Last week, this blog discussed one of the important small business insights from Bhu Srinivasan’s excellent book, Americana: A 400-year History of American Capitalism.
Note: That insight appears here, Henry Ford and the Problem of Customer-ization.
But I want to share one other big insight for small businesses: The technology entrepreneurship intersection.
Fortunately, this insight takes only a few words to discuss.
The Insight from Mr. Srinivasan
Here’s the insight: Again and again, when you look at centuries of capitalism, as Srinivasan does in Americana, you see that technology drives much economic growth and opportunity. Not all of it, of course. But much of it.
Furthermore, technology and innovation crash over the economy in wave after wave after wave.
Finally, these waves of technology create both obvious, and also not so obvious, opportunities for entrepreneurs…
Technology Entrepreneurship Intersection #1: Technology Products
The first and the terribly obvious opportunity we see? The opportunity to develop new technologies and then build businesses selling those technology-loaded products.
Good examples go back centuries: Eli Whitney and the cotton gin… Thomas Edison and the light bulb…
One sees more recent examples, too. Boeing and the airplane… Microsoft and desktop software…
We often easily remember only the grand slam winners in this category. And many entrepreneurs fail trying to take this route.
Clearly, however, selling technology represents one way to achieve entrepreneurial success…
Nothing particularly insightful here, right? I agree.
Furthermore, this inside-the-box intersection, though it produces billionaires, maybe doesn’t provide great small business opportunities. Too risky, too obvious.
Technology Entrepreneurship Intersection #2: Passive, Tactical Application
Which maybe explains why passive application of technology appears to be the most common intersection of technology and entrepreneurship.
And you and I do this all the time. We’re using computers and networks to manage information and automate processes. Many of us have hardware and machinery automating any part of the workflow we can.
And then, of course, we pay lots of money to technology product vendors like Microsoft and Apple.
We have to do this.
But the incremental value you or I get from upgrading to the newest version of Microsoft Excel or a faster computer? Pretty insignificant.
Technology Entrepreneurship Intersection #3: Strategic Technology Application
A third technology entrepreneurship intersection exists, too: Using technology to transform an existing business model.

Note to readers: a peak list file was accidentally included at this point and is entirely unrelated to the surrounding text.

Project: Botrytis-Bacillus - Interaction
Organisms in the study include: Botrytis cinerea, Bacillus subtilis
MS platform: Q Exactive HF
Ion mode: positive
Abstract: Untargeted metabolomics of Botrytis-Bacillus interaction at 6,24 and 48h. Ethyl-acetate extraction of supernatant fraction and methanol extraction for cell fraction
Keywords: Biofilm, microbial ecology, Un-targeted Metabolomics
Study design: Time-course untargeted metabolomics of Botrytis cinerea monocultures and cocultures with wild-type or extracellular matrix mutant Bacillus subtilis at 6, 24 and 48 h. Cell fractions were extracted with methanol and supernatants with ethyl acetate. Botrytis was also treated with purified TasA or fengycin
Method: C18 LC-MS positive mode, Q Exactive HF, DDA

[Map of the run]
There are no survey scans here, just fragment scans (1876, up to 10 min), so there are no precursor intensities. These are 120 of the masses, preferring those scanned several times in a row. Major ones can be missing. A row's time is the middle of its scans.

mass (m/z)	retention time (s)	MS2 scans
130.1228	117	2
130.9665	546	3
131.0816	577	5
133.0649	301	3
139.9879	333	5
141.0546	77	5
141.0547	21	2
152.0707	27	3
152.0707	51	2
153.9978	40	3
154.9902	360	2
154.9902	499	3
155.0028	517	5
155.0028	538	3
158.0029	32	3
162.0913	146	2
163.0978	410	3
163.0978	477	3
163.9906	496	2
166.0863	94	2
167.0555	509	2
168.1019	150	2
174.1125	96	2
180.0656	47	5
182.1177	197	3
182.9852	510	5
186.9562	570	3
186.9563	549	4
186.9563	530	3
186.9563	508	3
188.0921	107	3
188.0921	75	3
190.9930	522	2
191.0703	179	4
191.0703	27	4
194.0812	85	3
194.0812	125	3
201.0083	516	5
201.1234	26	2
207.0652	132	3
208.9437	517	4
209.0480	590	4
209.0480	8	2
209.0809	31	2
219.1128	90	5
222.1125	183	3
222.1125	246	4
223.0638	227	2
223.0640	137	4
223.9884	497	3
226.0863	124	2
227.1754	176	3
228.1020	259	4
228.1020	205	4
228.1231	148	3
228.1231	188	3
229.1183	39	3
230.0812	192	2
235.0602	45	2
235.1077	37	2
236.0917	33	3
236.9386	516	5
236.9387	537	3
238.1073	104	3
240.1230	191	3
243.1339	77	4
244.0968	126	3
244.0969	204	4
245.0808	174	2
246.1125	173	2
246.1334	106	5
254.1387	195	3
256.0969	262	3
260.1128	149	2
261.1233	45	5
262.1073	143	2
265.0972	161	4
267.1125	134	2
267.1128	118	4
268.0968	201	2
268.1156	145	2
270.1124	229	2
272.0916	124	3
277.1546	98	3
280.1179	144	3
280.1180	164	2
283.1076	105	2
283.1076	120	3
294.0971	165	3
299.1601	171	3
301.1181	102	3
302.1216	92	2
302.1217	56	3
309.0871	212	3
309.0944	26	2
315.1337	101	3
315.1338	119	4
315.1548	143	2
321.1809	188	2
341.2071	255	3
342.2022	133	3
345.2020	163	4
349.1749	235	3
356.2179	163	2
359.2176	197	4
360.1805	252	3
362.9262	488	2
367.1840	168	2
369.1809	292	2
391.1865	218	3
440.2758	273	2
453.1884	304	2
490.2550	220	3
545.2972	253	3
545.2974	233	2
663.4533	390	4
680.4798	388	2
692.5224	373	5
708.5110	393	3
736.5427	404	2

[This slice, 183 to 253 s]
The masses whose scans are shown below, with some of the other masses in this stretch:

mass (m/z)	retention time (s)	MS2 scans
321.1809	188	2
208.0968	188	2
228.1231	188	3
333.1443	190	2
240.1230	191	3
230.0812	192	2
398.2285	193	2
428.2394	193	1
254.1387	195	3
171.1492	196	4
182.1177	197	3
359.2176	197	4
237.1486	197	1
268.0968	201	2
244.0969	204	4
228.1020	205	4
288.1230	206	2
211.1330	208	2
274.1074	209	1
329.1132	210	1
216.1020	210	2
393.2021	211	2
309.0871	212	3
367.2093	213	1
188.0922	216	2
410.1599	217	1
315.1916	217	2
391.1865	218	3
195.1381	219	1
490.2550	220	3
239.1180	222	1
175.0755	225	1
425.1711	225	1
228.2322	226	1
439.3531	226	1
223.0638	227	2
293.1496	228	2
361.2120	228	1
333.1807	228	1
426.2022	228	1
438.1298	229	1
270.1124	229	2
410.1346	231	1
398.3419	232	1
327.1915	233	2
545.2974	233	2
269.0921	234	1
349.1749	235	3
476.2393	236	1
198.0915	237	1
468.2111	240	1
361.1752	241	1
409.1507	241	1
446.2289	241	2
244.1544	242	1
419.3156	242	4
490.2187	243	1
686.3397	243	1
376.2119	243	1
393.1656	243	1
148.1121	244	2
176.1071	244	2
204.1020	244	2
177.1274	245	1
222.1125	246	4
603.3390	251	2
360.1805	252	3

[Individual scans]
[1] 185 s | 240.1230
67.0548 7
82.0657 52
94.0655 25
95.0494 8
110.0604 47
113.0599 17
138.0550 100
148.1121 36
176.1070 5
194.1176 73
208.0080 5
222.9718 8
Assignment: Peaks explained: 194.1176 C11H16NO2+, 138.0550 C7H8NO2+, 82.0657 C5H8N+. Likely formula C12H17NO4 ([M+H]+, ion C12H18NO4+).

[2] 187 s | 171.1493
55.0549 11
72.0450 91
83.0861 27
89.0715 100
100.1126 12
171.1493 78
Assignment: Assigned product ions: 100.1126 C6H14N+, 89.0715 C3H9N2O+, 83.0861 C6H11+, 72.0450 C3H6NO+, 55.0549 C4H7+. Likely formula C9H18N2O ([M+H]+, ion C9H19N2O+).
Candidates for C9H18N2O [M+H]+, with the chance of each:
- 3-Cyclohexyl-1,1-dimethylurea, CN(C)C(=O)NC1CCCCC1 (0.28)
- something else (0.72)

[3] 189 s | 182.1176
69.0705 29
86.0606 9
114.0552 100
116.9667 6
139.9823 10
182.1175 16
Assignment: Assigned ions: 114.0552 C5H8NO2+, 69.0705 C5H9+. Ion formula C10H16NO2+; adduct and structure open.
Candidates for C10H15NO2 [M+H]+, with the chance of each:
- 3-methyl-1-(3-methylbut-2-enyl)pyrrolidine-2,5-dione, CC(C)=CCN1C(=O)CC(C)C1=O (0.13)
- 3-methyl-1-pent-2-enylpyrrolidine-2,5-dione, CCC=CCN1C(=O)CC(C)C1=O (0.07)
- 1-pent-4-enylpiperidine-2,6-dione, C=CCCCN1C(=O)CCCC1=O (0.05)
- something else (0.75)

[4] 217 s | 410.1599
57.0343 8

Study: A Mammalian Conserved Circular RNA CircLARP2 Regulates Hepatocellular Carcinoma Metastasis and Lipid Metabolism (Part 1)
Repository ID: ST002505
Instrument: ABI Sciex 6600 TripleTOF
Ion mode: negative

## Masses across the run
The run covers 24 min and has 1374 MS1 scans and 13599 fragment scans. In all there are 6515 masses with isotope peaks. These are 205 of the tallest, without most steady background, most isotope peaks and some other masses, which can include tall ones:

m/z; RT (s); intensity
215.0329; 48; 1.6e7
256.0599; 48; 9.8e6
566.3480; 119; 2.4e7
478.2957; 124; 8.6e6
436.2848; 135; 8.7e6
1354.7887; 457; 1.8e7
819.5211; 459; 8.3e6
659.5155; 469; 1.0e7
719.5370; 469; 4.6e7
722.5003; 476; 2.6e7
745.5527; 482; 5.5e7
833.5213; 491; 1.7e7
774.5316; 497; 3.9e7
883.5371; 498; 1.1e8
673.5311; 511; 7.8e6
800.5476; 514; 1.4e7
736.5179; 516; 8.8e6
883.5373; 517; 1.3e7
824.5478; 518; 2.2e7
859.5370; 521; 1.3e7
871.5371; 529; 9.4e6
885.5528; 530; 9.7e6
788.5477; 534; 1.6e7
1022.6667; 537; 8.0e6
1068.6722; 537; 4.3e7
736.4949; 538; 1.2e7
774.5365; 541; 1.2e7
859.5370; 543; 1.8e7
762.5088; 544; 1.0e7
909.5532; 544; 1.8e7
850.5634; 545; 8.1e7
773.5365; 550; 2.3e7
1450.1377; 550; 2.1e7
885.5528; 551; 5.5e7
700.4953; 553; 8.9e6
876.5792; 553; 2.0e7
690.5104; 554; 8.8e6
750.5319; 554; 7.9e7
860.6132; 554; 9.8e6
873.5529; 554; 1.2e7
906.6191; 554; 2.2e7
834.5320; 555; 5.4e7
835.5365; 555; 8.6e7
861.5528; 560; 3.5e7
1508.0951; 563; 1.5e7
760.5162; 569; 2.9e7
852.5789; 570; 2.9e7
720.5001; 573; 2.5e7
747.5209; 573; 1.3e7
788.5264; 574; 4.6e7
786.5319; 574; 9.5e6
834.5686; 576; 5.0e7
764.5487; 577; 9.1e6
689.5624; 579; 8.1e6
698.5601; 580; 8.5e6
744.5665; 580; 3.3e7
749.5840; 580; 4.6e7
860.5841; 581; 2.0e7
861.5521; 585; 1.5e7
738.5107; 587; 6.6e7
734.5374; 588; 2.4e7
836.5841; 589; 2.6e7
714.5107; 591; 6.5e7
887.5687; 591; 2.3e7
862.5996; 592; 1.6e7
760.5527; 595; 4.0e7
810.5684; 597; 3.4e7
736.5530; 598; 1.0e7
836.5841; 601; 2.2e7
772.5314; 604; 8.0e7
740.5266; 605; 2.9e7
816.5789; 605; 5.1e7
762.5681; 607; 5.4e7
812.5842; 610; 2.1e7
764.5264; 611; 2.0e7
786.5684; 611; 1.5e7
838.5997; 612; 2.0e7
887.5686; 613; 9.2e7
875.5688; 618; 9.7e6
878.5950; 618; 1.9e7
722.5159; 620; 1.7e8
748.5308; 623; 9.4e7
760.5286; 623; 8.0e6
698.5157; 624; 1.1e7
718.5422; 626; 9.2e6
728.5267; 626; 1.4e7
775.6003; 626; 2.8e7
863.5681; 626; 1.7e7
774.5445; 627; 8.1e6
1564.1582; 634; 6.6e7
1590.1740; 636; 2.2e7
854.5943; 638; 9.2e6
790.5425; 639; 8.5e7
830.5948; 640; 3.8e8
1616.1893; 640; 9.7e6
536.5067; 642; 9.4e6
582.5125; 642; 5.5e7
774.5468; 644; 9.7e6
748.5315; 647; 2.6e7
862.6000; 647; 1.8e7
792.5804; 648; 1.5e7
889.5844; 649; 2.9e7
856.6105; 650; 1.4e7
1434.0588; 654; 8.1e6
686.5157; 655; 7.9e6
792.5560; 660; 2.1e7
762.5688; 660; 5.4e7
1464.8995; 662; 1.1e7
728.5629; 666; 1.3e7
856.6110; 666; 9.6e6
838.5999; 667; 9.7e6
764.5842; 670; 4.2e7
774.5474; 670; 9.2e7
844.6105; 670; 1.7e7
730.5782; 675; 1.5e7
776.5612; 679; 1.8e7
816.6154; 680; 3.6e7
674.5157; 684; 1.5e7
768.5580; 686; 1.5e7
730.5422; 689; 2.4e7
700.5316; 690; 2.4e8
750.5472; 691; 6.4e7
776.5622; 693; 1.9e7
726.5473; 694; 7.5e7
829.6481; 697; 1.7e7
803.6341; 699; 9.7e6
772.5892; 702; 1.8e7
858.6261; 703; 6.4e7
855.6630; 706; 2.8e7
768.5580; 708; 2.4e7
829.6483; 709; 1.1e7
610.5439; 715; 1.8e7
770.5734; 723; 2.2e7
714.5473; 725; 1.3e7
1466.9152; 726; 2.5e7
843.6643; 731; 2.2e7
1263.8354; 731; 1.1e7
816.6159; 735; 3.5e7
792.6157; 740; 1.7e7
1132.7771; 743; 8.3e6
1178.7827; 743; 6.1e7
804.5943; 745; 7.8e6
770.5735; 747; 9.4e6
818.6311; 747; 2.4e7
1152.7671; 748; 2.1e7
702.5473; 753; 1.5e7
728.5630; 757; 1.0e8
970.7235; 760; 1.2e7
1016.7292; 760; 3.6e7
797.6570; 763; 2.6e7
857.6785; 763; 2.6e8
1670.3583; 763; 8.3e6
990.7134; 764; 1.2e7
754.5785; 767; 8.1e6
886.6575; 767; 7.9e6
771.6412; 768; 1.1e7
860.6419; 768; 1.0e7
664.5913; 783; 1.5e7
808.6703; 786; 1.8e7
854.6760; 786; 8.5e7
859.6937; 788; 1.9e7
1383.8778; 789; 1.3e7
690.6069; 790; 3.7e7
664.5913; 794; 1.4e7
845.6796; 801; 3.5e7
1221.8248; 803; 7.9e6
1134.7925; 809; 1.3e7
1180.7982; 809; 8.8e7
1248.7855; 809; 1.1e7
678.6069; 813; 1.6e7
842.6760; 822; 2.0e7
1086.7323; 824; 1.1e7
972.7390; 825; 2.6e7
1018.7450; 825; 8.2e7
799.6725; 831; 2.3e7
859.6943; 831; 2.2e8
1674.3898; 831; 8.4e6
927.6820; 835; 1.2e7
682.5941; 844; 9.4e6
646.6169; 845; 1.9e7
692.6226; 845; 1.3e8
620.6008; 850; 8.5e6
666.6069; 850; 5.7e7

You can look at more recent big technology companies from this perspective: Google and Facebook using search engines and social networking websites for advertising businesses. Amazon and Alibaba using websites and logistics systems for retailing.
And look further back, and you see the same pattern.
Earlier entrepreneurs like Vanderbilt using Robert Fulton’s steamboat technology to transform the shipping industry and Carnegie using Henry Bessemer’s furnace to transform the steel industry.
But often hidden from the general public, you see lots and lots of smaller ventures that use technology to change an existing business model. Or you do if you keep your eyes open.
And those changes can give your small business a radical strategic advantage.
You and I can’t passively use the technology, of course. We need to re-engineer our business models. Or big pieces in the process.
I share some technology-based changes we’ve implemented in our small business, which have produced strategic advantages, via the links below.
But I bet if you start thinking about and looking out for this intersection in your and other small businesses, you’ll see more examples.
I leave you with this thought: Big opportunities exist for you and me to re-engineer our small businesses for technology. And we need to not simply stop at the point we’re passively buying hardware and software and other expensive gear.
A Quick Final Comment
A final quick comment…
Not all of the technology-led change from the last four centuries counts as good. Yes, absolutely, much of the change contributed to growing the economy and rising living standards for Americans.
But Srinivasan paints a heartbreaking picture of other intersections—for example, between Eli Whitney’s cotton gin, large scale cotton farming and the enslavement of human beings.
We want to careful. We want to work for good.